Analysis Of ' The Stranger Exemplifies The Absurdist Point Of View '

1174 Words Sep 24th, 2015 null Page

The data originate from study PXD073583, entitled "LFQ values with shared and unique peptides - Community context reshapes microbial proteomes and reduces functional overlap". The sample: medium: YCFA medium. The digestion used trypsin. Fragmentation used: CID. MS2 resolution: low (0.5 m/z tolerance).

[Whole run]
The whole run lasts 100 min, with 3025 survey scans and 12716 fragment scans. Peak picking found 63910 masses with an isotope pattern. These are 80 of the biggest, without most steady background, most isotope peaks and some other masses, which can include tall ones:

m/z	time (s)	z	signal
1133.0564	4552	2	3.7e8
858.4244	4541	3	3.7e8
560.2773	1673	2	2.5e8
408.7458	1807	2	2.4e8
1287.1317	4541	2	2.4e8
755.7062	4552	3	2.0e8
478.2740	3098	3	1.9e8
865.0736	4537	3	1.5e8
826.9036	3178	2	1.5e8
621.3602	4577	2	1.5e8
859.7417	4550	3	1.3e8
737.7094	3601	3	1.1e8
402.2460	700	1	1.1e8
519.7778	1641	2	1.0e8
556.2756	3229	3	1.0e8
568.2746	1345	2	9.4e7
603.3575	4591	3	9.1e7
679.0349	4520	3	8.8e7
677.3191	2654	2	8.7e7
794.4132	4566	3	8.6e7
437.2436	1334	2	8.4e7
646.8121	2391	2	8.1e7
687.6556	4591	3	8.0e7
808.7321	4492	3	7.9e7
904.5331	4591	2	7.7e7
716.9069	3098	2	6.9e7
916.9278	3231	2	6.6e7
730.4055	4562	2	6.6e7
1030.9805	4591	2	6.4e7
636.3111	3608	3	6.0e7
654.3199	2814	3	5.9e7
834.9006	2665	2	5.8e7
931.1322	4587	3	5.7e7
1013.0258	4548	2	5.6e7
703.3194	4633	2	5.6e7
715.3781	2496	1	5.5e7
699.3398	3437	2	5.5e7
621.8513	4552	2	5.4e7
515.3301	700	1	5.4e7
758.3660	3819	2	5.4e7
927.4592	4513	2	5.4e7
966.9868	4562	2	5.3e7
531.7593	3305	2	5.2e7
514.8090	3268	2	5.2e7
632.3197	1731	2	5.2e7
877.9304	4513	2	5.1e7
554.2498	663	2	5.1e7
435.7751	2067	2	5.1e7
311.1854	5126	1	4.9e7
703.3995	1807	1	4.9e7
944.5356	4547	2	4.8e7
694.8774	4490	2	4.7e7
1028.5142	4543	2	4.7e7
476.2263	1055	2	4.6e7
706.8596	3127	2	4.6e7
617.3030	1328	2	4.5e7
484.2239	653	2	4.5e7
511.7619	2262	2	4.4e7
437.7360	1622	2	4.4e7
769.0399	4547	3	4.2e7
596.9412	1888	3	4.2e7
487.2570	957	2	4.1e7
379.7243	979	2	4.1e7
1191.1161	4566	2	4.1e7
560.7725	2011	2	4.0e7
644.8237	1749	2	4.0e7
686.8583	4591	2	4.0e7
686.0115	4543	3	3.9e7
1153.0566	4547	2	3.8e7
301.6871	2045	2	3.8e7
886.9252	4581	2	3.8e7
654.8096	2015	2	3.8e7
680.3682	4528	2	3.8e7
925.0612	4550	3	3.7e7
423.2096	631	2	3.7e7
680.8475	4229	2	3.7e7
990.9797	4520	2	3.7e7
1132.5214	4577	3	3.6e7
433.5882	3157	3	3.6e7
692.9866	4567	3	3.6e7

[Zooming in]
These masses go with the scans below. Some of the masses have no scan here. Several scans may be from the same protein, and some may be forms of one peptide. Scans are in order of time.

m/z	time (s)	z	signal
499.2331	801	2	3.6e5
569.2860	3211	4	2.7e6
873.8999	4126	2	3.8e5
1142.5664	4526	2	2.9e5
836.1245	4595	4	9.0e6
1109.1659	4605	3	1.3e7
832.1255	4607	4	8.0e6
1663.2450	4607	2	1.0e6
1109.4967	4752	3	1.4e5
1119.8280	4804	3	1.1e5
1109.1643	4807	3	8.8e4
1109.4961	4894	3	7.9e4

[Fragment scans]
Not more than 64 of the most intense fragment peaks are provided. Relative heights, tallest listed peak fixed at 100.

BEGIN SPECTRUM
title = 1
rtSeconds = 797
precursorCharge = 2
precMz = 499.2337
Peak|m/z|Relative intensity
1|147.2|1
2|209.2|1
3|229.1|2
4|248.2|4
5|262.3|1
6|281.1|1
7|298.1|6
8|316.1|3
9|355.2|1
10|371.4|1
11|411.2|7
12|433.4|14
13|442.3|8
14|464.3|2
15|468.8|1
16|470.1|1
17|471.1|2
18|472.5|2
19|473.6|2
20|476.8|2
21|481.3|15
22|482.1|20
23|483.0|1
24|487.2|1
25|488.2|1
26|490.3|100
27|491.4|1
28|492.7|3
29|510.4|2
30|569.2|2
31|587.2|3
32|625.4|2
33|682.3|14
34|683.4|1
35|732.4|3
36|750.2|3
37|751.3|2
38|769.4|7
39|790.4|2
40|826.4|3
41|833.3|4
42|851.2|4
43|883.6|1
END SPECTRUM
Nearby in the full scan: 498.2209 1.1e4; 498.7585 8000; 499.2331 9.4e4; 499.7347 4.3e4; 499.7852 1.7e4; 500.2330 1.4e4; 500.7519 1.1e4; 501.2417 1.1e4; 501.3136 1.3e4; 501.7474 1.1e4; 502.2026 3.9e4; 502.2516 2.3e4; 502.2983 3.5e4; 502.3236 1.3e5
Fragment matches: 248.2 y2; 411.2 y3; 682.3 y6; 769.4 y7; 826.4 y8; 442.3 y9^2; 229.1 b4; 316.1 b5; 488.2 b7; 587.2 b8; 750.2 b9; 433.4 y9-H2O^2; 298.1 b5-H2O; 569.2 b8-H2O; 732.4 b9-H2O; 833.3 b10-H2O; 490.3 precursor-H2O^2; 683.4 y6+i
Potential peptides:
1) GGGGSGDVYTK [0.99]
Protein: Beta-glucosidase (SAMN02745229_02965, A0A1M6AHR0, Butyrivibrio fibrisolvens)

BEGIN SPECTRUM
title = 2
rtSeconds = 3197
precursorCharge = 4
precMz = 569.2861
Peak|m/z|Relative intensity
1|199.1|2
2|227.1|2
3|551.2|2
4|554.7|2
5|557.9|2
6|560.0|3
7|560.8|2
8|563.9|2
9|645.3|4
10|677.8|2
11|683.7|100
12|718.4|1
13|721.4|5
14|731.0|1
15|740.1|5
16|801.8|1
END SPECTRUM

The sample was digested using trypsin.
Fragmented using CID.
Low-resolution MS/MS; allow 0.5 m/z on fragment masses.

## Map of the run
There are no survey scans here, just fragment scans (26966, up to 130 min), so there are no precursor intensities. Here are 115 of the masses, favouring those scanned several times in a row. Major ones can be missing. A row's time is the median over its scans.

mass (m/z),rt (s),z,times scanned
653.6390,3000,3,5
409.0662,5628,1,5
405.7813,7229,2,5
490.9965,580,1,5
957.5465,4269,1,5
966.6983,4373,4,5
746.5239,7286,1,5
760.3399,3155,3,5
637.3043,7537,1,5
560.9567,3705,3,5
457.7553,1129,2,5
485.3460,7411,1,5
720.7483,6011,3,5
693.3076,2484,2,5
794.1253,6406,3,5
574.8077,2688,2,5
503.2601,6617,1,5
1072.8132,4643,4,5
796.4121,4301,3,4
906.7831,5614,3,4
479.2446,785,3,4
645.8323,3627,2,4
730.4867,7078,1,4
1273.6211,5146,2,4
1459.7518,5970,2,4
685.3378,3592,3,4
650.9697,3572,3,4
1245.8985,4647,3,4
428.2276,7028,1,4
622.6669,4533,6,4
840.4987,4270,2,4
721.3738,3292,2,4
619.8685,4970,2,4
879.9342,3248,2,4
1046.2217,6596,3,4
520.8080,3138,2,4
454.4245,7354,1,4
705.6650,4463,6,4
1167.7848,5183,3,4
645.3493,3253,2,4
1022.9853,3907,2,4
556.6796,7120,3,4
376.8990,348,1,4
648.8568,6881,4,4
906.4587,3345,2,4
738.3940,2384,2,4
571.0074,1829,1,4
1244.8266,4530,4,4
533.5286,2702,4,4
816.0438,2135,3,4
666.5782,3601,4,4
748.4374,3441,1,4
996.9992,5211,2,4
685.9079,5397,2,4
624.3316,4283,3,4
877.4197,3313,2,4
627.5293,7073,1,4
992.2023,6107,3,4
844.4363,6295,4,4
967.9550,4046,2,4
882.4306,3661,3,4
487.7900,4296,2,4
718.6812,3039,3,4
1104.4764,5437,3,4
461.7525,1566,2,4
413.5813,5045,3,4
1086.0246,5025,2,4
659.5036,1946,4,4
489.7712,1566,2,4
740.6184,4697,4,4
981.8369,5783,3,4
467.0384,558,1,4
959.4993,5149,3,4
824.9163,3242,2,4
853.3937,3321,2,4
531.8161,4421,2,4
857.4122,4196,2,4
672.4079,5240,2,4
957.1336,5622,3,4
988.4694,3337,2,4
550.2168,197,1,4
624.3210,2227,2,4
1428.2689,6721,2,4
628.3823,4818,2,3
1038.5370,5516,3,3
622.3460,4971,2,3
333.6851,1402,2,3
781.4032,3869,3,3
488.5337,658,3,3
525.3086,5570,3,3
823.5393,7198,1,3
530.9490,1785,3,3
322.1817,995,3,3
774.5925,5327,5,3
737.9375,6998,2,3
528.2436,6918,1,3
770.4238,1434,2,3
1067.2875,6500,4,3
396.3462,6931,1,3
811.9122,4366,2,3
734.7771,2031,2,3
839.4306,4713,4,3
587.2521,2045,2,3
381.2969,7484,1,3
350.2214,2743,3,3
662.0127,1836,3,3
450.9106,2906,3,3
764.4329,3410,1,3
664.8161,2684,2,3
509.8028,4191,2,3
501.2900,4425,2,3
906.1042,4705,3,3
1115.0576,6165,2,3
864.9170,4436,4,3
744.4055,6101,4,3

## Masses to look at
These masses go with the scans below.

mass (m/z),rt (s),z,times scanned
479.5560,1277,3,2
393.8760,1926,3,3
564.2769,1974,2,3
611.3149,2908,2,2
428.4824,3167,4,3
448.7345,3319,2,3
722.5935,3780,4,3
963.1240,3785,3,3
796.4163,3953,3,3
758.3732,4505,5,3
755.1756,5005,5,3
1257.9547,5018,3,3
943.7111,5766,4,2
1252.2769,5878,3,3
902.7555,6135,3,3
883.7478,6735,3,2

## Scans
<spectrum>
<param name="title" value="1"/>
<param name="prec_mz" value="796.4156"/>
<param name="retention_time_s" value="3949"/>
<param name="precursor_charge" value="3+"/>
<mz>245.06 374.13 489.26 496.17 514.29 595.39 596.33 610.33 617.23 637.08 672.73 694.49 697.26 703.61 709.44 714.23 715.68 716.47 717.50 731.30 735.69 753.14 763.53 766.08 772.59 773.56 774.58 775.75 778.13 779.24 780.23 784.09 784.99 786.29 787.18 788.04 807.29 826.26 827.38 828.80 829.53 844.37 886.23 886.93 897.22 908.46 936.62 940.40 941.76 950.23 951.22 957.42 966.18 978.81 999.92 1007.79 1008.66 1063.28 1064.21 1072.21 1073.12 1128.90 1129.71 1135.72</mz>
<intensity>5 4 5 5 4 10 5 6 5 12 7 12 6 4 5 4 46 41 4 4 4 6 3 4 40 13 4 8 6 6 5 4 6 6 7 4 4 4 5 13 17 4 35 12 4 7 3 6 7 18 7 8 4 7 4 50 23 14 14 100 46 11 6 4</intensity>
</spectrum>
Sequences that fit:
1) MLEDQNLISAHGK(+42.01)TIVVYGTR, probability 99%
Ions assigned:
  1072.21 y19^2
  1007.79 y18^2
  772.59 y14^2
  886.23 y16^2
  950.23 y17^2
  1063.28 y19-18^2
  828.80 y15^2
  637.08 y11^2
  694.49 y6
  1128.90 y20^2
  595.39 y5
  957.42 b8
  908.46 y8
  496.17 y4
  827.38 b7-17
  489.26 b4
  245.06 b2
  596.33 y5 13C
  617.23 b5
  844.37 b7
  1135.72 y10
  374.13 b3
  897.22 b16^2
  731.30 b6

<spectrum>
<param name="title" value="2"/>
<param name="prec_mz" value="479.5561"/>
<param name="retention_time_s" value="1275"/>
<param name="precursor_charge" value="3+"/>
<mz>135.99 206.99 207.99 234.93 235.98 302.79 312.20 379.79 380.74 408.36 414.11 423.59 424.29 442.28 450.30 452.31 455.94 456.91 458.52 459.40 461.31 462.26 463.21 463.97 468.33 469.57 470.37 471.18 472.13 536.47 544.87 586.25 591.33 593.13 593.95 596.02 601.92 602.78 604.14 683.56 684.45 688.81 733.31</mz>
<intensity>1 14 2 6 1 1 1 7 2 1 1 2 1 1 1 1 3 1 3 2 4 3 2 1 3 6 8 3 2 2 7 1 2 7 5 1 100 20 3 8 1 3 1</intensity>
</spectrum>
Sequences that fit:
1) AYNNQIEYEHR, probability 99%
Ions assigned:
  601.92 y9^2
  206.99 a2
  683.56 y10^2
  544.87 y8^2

Absurdism is defined as “the conflict between the human tendency to seek inherent value and meaning in life and the human inability to find any” (Absurdism). Albert Camus’ The Stranger exemplifies the Absurdist point of view, as shown by the main character Meursault and the world he lives in. Meursault, though never voicing these exact words, lives in a chaotic world that is indifferent to human plight, so he decides to do what he wants to do to make himself satisfied. The only insight on Meursault’s life that the reader has is his own account written in first person. He has shown himself to be a simple man in regards to the response he demonstrates to the people he associates with. However, Camus wrote other characters into the novel who illustrate Meursault and the three major stages of his life. Meursault’s younger self is shown through the young and enthusiastic Marie, his middle phase expressed by the robot woman, and the final part is shown by his Maman. Marie symbolizes Meursault when he was younger because of her emotions and passions. Camus never wrote much about Meursault’s life when he was younger, which would be before the first events of the book take place. However, there are a few lines in the reading that show that Meursault was not always without a sense of meaning in his life. Meursault’s life changed when he had to “give up” his studies and learned that “none of it really mattered,” causing him to lose his ambition (Camus 41). Something may…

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